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This classic cabinet became popular in the mid-1800s, when heartland homesteaders, far from town centers, needed a handy spot to stockpile preserves. Sometimes you'll see more ornate, antique versions in oak or cherry, but most are painted pine, like this handsome example. If you want to build one, we recommend working with edge-glued panels. They give you enough width to get the face frame and door out of a single piece, and, unlike plywood, the cut edges are smooth and feel finished when painted. If you prefer to spend your time canning, you can certainly buy a cupboard. Typically, the more you pay, the more weathered the finish. But whether you build or buy, don't think you have to keep this versatile accent piece in the kitchen—or stocked with jelly, for that matter.

Shown: Colonial Primitive Jelly Cabinet, Michelle's Pretty Prims, about $95;

Step 1

Overview to Build a Jelly Cupboard

Illustration by Gregory Nemec


Download the cut list

For a cabinet 14¾ inches wide by 9½ inches deep by 36 inches tall with a cap 15¾ inches wide by 10 inches deep

¾-inch by 18-inch edge-glued-pine front panel, to make the face frame and door: one @ 36 inches ripped to 14¾ inches wide

¾-inch by 18-inch edge-glued-pine sides: two @ 36 inches, ripped to 8½ inches wide

¼-inch pine plywood back: one @ 32 inches, ripped to 14½ inches wide

¾-inch by 18-inch edge-glued-pine cap: one @ 15¾ inches, ripped to 10 inches wide

¾-inch by 18-inch edge-glued-pine shelves and top: four @ 8 ½ inches, ripped to 13 ¼ inches wide

¾-inch by 18-inch edge-glued-pine latch: one @ 2½ inches, ripped to 1½ inches wide

Step 2

Build the Box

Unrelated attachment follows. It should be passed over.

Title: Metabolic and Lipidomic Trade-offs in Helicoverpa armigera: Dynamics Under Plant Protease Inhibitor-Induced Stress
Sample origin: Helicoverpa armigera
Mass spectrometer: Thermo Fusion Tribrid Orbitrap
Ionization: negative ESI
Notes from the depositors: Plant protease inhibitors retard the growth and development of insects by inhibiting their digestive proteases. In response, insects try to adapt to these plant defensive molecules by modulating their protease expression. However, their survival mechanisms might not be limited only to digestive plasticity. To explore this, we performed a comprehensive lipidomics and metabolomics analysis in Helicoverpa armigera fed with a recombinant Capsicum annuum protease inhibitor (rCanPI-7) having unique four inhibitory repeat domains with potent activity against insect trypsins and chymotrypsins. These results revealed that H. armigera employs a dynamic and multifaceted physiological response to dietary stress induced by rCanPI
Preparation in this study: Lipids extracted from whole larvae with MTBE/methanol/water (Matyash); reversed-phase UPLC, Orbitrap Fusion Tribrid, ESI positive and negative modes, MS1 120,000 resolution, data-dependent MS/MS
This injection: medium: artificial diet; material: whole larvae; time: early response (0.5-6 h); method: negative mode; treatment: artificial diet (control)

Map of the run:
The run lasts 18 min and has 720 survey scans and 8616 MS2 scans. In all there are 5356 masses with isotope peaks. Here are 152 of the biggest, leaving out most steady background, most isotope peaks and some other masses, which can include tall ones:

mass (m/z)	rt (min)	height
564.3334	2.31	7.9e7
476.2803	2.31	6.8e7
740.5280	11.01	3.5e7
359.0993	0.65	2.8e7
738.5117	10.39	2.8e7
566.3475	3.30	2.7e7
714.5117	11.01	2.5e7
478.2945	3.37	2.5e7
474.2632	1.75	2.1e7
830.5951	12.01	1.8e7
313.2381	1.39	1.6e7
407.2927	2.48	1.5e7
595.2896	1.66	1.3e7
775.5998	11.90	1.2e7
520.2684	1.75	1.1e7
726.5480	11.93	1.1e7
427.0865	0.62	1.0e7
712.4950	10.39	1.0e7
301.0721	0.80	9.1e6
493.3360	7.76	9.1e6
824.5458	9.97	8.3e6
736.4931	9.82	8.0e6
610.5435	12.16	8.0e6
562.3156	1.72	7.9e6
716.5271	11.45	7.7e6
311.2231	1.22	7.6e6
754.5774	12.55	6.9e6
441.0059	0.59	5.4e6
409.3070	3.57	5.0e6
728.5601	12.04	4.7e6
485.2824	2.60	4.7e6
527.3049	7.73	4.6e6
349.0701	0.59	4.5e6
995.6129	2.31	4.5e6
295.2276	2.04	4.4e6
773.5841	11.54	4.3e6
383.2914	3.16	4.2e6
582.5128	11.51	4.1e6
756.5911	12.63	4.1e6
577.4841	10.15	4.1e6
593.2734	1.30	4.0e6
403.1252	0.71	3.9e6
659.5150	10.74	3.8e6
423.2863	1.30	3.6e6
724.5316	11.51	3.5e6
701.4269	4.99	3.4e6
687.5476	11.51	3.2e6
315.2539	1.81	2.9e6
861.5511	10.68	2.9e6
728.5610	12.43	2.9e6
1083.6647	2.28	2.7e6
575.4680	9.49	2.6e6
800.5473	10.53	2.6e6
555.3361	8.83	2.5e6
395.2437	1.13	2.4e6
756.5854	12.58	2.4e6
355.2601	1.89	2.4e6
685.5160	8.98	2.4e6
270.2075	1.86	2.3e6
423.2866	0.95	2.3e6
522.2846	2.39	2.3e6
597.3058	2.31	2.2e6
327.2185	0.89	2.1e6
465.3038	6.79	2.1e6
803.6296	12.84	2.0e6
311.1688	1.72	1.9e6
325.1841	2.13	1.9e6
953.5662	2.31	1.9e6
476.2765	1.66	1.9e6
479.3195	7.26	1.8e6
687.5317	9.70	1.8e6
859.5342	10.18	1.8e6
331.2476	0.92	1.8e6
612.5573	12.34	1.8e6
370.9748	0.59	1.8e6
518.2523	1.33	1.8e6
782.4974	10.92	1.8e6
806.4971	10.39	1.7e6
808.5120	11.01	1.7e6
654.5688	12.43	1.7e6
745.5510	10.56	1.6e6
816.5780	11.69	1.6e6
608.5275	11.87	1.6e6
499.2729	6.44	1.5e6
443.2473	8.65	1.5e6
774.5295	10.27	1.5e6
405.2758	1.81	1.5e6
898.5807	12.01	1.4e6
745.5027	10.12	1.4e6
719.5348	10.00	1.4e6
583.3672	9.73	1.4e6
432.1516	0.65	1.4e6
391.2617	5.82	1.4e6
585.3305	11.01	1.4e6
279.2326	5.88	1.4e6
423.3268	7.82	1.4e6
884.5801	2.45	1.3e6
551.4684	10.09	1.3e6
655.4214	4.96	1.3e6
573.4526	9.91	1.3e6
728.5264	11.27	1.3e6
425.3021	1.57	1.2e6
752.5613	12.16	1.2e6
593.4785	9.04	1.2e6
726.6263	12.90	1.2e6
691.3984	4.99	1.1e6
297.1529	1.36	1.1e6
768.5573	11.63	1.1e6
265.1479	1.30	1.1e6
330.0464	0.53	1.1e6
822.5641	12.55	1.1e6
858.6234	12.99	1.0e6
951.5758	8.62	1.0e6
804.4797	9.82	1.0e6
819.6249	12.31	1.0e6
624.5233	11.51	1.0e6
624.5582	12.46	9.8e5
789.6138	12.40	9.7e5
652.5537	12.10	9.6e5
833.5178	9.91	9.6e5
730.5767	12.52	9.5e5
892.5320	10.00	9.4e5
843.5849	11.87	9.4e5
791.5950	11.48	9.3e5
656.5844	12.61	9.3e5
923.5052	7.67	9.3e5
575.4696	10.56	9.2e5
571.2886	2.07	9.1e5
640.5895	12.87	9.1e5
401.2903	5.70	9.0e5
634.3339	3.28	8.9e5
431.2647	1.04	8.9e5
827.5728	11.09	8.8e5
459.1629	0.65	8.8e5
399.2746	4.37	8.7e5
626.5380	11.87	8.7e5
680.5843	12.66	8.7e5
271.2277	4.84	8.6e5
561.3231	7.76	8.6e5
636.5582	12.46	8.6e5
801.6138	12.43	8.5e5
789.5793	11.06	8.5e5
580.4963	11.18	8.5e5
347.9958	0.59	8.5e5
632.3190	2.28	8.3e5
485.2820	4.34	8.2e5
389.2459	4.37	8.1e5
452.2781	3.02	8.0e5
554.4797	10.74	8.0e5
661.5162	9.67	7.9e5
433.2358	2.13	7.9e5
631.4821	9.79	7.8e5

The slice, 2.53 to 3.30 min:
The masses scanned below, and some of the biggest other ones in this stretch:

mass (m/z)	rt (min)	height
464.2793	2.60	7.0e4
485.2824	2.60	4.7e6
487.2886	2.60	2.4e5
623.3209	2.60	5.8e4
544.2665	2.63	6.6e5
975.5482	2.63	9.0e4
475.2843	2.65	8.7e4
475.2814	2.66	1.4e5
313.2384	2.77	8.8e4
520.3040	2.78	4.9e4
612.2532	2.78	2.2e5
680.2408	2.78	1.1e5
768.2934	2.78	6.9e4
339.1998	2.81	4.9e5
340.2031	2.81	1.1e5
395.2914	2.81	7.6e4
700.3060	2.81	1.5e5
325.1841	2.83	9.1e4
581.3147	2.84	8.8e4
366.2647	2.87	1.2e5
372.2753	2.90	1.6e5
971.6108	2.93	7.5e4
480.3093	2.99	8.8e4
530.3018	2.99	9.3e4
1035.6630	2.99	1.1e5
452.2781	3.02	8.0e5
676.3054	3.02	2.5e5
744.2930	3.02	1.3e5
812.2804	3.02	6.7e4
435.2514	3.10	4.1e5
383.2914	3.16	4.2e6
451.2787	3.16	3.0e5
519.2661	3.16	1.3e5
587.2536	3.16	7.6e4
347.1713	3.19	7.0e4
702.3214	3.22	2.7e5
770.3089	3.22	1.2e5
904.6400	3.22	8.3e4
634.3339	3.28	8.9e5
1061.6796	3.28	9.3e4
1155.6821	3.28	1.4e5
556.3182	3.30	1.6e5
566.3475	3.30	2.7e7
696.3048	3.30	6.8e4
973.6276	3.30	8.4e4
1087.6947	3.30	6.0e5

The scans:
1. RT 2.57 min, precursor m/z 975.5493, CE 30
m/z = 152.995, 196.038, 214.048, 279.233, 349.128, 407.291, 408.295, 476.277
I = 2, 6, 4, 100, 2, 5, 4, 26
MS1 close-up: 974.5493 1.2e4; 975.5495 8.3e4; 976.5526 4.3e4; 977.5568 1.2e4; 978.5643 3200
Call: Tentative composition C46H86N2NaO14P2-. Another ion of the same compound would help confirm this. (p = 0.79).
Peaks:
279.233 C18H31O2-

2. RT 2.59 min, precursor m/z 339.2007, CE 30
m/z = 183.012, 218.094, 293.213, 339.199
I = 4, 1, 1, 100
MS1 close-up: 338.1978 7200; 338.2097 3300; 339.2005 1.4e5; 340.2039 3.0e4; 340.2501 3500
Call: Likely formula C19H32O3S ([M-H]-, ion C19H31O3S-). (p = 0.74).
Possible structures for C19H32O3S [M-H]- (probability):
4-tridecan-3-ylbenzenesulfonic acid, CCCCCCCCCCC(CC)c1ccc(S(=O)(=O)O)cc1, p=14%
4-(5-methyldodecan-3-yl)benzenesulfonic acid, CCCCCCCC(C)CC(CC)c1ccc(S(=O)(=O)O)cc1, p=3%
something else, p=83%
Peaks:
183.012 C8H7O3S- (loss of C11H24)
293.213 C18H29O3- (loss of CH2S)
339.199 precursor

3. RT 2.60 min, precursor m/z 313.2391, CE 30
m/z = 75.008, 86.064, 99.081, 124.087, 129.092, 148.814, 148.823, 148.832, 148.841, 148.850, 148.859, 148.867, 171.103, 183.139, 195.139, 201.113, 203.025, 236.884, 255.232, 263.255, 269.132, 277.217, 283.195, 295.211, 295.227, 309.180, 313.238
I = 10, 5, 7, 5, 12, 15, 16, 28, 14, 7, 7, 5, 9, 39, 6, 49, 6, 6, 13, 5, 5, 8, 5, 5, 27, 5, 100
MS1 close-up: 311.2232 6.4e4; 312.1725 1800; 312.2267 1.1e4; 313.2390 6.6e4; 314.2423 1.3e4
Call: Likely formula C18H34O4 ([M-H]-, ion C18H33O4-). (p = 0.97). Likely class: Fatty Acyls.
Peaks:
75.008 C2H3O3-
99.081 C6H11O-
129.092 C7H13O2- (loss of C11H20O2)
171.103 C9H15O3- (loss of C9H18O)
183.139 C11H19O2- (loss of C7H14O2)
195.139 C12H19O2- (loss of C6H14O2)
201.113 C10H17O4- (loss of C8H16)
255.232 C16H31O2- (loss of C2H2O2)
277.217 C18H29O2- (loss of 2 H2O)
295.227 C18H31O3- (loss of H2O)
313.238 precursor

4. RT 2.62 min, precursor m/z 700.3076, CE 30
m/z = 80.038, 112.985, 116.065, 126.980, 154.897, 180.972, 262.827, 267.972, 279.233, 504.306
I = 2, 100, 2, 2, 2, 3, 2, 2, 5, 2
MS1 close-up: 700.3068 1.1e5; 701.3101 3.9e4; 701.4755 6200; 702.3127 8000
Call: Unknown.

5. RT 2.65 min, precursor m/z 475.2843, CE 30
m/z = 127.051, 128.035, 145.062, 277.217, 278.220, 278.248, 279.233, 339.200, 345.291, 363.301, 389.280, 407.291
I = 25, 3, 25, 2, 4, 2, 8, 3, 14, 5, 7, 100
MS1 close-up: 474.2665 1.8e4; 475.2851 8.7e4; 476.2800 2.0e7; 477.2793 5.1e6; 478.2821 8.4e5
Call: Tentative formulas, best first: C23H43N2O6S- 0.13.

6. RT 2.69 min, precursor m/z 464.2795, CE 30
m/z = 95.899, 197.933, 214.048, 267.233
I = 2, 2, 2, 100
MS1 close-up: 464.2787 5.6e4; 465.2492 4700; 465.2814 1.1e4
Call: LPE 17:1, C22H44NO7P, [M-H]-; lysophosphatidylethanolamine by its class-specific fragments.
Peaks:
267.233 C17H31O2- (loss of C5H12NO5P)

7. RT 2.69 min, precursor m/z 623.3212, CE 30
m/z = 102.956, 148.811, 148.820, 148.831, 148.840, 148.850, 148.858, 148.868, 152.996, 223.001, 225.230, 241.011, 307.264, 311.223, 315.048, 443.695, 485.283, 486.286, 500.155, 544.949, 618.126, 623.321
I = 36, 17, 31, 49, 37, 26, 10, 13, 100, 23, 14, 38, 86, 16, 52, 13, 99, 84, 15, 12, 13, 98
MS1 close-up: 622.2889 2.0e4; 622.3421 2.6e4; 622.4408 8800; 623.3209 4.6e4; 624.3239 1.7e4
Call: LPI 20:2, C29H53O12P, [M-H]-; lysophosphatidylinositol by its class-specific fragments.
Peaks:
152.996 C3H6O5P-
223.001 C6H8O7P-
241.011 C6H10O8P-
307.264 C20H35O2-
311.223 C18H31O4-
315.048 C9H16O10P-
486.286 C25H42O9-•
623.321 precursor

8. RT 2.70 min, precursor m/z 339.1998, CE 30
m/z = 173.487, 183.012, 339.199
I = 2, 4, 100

Illustration by Gregory Nemec

Use a circular saw to cut the pieces according to the cut list. Sandwich the top and shelves between the sides, with the shelves installed 10½, 21, and 32½ inches below the top. Apply glue to the edges of the sandwiched pieces, and nail into them through the outside of the cabinet, using a pneumatic nailer and 1¼-inch brads. Glue and nail the back panel in place, flush at the top and inset ⅛ inch at each side. Nail the cap onto the cabinet, flush at the back but overhanging the front and sides equally.

Step 3

Make the Face Frame

Illustration by Gregory Nemec

To create the feet on the front panel, measure and mark a rectangle, 3¼ by 11 inches, centered at one end. Trace the curve of a 1-quart paint can to round off the corners, then cut the line with a jigsaw. At the opposite end, draw a straight line across the panel 2 inches down from the top. Mark spots 4⅜ inches in from each side on that line and 1½ inches above the line's midpoint. Use the curved edge of a 1-gallon paint can to connect the marks and trace the curve above the line. Follow the curved line with a jigsaw to cut out the top piece of the face frame. Then use a straightedge and a circular saw to rip 2⅝-inch strips off both sides of the remaining piece, creating the sides of the face frame and the cabinet door.

Step 4

Install the Front

Illustration by Gregory Nemec

Lay the box on its back, and glue and nail the top and sides of the face frame to the front. Use cardboard or shims to center the door. Install the hinges and knob. To install the latch, use a ⅛-inch combination countersink bit to drill through the latch and into the face frame, then loosely screw the piece in place with a 1¼-inch wood screw. Fill any nail holes with wood filler and smooth rough spots with 220-grit sandpaper before painting the cupboard.